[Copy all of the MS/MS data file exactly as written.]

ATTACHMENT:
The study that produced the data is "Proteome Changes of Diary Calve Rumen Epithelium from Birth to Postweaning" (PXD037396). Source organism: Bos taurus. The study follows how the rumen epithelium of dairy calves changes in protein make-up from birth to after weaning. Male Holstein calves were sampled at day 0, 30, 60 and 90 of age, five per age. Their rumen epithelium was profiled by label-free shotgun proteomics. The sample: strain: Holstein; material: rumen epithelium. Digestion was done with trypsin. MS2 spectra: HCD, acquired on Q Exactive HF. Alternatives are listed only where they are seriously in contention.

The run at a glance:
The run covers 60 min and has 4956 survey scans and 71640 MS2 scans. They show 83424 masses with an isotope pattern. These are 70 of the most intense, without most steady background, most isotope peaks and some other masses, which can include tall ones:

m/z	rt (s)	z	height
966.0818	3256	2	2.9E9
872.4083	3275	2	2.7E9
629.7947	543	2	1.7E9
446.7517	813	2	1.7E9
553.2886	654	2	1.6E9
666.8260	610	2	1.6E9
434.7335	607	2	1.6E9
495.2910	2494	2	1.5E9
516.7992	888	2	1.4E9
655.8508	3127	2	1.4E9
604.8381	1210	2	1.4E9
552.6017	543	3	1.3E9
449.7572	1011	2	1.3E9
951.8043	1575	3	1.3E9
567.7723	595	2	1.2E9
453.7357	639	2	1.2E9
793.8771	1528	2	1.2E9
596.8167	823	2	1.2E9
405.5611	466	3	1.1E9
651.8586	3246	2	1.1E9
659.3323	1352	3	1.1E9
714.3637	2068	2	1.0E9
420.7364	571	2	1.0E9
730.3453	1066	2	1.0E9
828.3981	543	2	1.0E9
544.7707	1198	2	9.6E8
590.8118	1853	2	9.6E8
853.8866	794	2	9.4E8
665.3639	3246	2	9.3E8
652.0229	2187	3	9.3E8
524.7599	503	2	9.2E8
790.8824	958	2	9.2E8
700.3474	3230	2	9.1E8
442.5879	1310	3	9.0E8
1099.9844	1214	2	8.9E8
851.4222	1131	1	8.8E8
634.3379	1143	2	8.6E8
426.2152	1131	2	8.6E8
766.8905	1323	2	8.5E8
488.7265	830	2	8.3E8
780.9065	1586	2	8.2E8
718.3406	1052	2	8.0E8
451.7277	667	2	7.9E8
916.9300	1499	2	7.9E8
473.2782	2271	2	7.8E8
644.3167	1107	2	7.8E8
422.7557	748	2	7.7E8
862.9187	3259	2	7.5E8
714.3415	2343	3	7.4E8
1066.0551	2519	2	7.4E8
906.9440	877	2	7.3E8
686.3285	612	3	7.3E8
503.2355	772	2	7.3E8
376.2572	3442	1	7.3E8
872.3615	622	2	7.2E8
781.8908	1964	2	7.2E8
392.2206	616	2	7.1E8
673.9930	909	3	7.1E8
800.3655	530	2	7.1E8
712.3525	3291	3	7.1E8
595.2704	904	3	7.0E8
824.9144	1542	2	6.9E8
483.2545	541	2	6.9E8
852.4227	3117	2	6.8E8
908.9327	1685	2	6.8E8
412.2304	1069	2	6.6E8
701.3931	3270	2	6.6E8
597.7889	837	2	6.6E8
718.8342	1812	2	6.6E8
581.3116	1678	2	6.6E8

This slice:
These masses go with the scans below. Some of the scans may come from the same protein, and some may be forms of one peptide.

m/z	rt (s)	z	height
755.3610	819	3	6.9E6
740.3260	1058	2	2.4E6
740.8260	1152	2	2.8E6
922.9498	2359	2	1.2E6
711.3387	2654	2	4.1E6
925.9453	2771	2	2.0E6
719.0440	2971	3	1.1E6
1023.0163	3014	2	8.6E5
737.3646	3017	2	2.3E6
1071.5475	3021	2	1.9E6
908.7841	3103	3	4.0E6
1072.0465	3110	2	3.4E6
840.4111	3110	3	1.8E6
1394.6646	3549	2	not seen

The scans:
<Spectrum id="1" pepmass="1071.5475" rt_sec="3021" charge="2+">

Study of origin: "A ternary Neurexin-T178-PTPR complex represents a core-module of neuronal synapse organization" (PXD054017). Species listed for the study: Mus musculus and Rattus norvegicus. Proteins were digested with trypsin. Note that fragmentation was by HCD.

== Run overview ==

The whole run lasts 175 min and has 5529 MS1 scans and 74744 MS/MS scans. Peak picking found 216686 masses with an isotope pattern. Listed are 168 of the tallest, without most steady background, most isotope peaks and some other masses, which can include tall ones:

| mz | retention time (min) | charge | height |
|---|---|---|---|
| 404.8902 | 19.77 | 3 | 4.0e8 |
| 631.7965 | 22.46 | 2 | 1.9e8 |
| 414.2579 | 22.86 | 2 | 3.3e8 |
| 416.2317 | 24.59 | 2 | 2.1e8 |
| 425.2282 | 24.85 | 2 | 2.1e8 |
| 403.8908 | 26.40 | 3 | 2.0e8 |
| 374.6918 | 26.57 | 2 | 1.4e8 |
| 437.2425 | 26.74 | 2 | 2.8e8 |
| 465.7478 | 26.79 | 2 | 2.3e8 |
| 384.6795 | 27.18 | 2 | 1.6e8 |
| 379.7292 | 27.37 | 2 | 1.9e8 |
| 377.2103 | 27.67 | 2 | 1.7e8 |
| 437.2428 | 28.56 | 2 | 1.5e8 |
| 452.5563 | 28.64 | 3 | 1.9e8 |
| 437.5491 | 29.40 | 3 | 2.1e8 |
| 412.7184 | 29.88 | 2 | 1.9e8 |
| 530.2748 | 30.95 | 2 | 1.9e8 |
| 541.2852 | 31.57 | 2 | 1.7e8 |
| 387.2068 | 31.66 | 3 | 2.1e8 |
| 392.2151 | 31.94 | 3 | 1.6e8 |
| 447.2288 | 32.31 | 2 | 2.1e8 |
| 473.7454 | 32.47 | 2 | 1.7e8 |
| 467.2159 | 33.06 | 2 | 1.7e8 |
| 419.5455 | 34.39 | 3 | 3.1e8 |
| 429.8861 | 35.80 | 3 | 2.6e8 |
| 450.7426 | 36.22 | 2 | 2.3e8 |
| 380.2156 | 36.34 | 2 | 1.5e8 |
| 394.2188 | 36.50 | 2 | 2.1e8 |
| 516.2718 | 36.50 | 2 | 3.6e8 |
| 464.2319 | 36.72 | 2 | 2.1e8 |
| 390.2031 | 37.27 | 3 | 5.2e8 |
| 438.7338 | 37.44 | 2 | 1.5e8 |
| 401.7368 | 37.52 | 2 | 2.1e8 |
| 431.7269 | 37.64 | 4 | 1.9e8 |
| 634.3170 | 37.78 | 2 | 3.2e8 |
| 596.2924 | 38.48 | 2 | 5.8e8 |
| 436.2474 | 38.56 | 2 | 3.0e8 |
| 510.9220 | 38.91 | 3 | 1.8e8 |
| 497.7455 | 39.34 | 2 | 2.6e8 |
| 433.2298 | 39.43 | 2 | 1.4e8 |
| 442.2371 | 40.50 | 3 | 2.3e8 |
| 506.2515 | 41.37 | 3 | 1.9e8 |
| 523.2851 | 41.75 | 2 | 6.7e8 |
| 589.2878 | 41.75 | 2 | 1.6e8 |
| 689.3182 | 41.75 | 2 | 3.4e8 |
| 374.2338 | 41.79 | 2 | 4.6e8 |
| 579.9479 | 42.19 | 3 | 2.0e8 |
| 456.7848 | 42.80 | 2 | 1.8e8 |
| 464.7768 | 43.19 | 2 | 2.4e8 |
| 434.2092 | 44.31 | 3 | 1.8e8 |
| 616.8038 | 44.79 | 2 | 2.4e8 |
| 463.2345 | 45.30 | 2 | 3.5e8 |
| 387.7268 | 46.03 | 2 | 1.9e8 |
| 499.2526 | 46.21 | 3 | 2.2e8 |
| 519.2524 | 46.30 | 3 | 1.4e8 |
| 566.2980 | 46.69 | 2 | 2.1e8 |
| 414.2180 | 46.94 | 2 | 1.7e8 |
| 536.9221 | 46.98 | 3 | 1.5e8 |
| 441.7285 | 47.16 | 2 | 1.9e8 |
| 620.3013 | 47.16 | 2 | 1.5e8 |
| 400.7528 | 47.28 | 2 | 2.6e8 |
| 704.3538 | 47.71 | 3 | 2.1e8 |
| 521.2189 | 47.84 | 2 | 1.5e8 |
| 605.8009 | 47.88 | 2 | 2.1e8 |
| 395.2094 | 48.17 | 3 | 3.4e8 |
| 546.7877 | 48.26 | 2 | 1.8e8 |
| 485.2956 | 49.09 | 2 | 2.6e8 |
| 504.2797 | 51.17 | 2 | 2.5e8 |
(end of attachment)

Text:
The study that produced the data is "Proteome Changes of Diary Calve Rumen Epithelium from Birth to Postweaning" (PXD037396). Source organism: Bos taurus. The study follows how the rumen epithelium of dairy calves changes in protein make-up from birth to after weaning. Male Holstein calves were sampled at day 0, 30, 60 and 90 of age, five per age. Their rumen epithelium was profiled by label-free shotgun proteomics. The sample: strain: Holstein; material: rumen epithelium. Digestion was done with trypsin. MS2 spectra: HCD, acquired on Q Exactive HF. Alternatives are listed only where they are seriously in contention.

The run at a glance:
The run covers 60 min and has 4956 survey scans and 71640 MS2 scans. They show 83424 masses with an isotope pattern. These are 70 of the most intense, without most steady background, most isotope peaks and some other masses, which can include tall ones:

m/z	rt (s)	z	height
966.0818	3256	2	2.9E9
872.4083	3275	2	2.7E9
629.7947	543	2	1.7E9
446.7517	813	2	1.7E9
553.2886	654	2	1.6E9
666.8260	610	2	1.6E9
434.7335	607	2	1.6E9
495.2910	2494	2	1.5E9
516.7992	888	2	1.4E9
655.8508	3127	2	1.4E9
604.8381	1210	2	1.4E9
552.6017	543	3	1.3E9
449.7572	1011	2	1.3E9
951.8043	1575	3	1.3E9
567.7723	595	2	1.2E9
453.7357	639	2	1.2E9
793.8771	1528	2	1.2E9
596.8167	823	2	1.2E9
405.5611	466	3	1.1E9
651.8586	3246	2	1.1E9
659.3323	1352	3	1.1E9
714.3637	2068	2	1.0E9
420.7364	571	2	1.0E9
730.3453	1066	2	1.0E9
828.3981	543	2	1.0E9
544.7707	1198	2	9.6E8
590.8118	1853	2	9.6E8
853.8866	794	2	9.4E8
665.3639	3246	2	9.3E8
652.0229	2187	3	9.3E8
524.7599	503	2	9.2E8
790.8824	958	2	9.2E8
700.3474	3230	2	9.1E8
442.5879	1310	3	9.0E8
1099.9844	1214	2	8.9E8
851.4222	1131	1	8.8E8
634.3379	1143	2	8.6E8
426.2152	1131	2	8.6E8
766.8905	1323	2	8.5E8
488.7265	830	2	8.3E8
780.9065	1586	2	8.2E8
718.3406	1052	2	8.0E8
451.7277	667	2	7.9E8
916.9300	1499	2	7.9E8
473.2782	2271	2	7.8E8
644.3167	1107	2	7.8E8
422.7557	748	2	7.7E8
862.9187	3259	2	7.5E8
714.3415	2343	3	7.4E8
1066.0551	2519	2	7.4E8
906.9440	877	2	7.3E8
686.3285	612	3	7.3E8
503.2355	772	2	7.3E8
376.2572	3442	1	7.3E8
872.3615	622	2	7.2E8
781.8908	1964	2	7.2E8
392.2206	616	2	7.1E8
673.9930	909	3	7.1E8
800.3655	530	2	7.1E8
712.3525	3291	3	7.1E8
595.2704	904	3	7.0E8
824.9144	1542	2	6.9E8
483.2545	541	2	6.9E8
852.4227	3117	2	6.8E8
908.9327	1685	2	6.8E8
412.2304	1069	2	6.6E8
701.3931	3270	2	6.6E8
597.7889	837	2	6.6E8
718.8342	1812	2	6.6E8
581.3116	1678	2	6.6E8

This slice:
These masses go with the scans below. Some of the scans may come from the same protein, and some may be forms of one peptide.

m/z	rt (s)	z	height
755.3610	819	3	6.9E6
740.3260	1058	2	2.4E6
740.8260	1152	2	2.8E6
922.9498	2359	2	1.2E6
711.3387	2654	2	4.1E6
925.9453	2771	2	2.0E6
719.0440	2971	3	1.1E6
1023.0163	3014	2	8.6E5
737.3646	3017	2	2.3E6
1071.5475	3021	2	1.9E6
908.7841	3103	3	4.0E6
1072.0465	3110	2	3.4E6
840.4111	3110	3	1.8E6
1394.6646	3549	2	not seen

The scans:
<Spectrum id="1" pepmass="1071.5475" rt_sec="3021" charge="2+">

Study of origin: "A ternary Neurexin-T178-PTPR complex represents a core-module of neuronal synapse organization" (PXD054017). Species listed for the study: Mus musculus and Rattus norvegicus. Proteins were digested with trypsin. Note that fragmentation was by HCD.

== Run overview ==

The whole run lasts 175 min and has 5529 MS1 scans and 74744 MS/MS scans. Peak picking found 216686 masses with an isotope pattern. Listed are 168 of the tallest, without most steady background, most isotope peaks and some other masses, which can include tall ones:

| mz | retention time (min) | charge | height |
|---|---|---|---|
| 404.8902 | 19.77 | 3 | 4.0e8 |
| 631.7965 | 22.46 | 2 | 1.9e8 |
| 414.2579 | 22.86 | 2 | 3.3e8 |
| 416.2317 | 24.59 | 2 | 2.1e8 |
| 425.2282 | 24.85 | 2 | 2.1e8 |
| 403.8908 | 26.40 | 3 | 2.0e8 |
| 374.6918 | 26.57 | 2 | 1.4e8 |
| 437.2425 | 26.74 | 2 | 2.8e8 |
| 465.7478 | 26.79 | 2 | 2.3e8 |
| 384.6795 | 27.18 | 2 | 1.6e8 |
| 379.7292 | 27.37 | 2 | 1.9e8 |
| 377.2103 | 27.67 | 2 | 1.7e8 |
| 437.2428 | 28.56 | 2 | 1.5e8 |
| 452.5563 | 28.64 | 3 | 1.9e8 |
| 437.5491 | 29.40 | 3 | 2.1e8 |
| 412.7184 | 29.88 | 2 | 1.9e8 |
| 530.2748 | 30.95 | 2 | 1.9e8 |
| 541.2852 | 31.57 | 2 | 1.7e8 |
| 387.2068 | 31.66 | 3 | 2.1e8 |
| 392.2151 | 31.94 | 3 | 1.6e8 |
| 447.2288 | 32.31 | 2 | 2.1e8 |
| 473.7454 | 32.47 | 2 | 1.7e8 |
| 467.2159 | 33.06 | 2 | 1.7e8 |
| 419.5455 | 34.39 | 3 | 3.1e8 |
| 429.8861 | 35.80 | 3 | 2.6e8 |
| 450.7426 | 36.22 | 2 | 2.3e8 |
| 380.2156 | 36.34 | 2 | 1.5e8 |
| 394.2188 | 36.50 | 2 | 2.1e8 |
| 516.2718 | 36.50 | 2 | 3.6e8 |
| 464.2319 | 36.72 | 2 | 2.1e8 |
| 390.2031 | 37.27 | 3 | 5.2e8 |
| 438.7338 | 37.44 | 2 | 1.5e8 |
| 401.7368 | 37.52 | 2 | 2.1e8 |
| 431.7269 | 37.64 | 4 | 1.9e8 |
| 634.3170 | 37.78 | 2 | 3.2e8 |
| 596.2924 | 38.48 | 2 | 5.8e8 |
| 436.2474 | 38.56 | 2 | 3.0e8 |
| 510.9220 | 38.91 | 3 | 1.8e8 |
| 497.7455 | 39.34 | 2 | 2.6e8 |
| 433.2298 | 39.43 | 2 | 1.4e8 |
| 442.2371 | 40.50 | 3 | 2.3e8 |
| 506.2515 | 41.37 | 3 | 1.9e8 |
| 523.2851 | 41.75 | 2 | 6.7e8 |
| 589.2878 | 41.75 | 2 | 1.6e8 |
| 689.3182 | 41.75 | 2 | 3.4e8 |
| 374.2338 | 41.79 | 2 | 4.6e8 |
| 579.9479 | 42.19 | 3 | 2.0e8 |
| 456.7848 | 42.80 | 2 | 1.8e8 |
| 464.7768 | 43.19 | 2 | 2.4e8 |
| 434.2092 | 44.31 | 3 | 1.8e8 |
| 616.8038 | 44.79 | 2 | 2.4e8 |
| 463.2345 | 45.30 | 2 | 3.5e8 |
| 387.7268 | 46.03 | 2 | 1.9e8 |
| 499.2526 | 46.21 | 3 | 2.2e8 |
| 519.2524 | 46.30 | 3 | 1.4e8 |
| 566.2980 | 46.69 | 2 | 2.1e8 |
| 414.2180 | 46.94 | 2 | 1.7e8 |
| 536.9221 | 46.98 | 3 | 1.5e8 |
| 441.7285 | 47.16 | 2 | 1.9e8 |
| 620.3013 | 47.16 | 2 | 1.5e8 |
| 400.7528 | 47.28 | 2 | 2.6e8 |
| 704.3538 | 47.71 | 3 | 2.1e8 |
| 521.2189 | 47.84 | 2 | 1.5e8 |
| 605.8009 | 47.88 | 2 | 2.1e8 |
| 395.2094 | 48.17 | 3 | 3.4e8 |
| 546.7877 | 48.26 | 2 | 1.8e8 |
| 485.2956 | 49.09 | 2 | 2.6e8 |
| 504.2797 | 51.17 | 2 | 2.5e8 |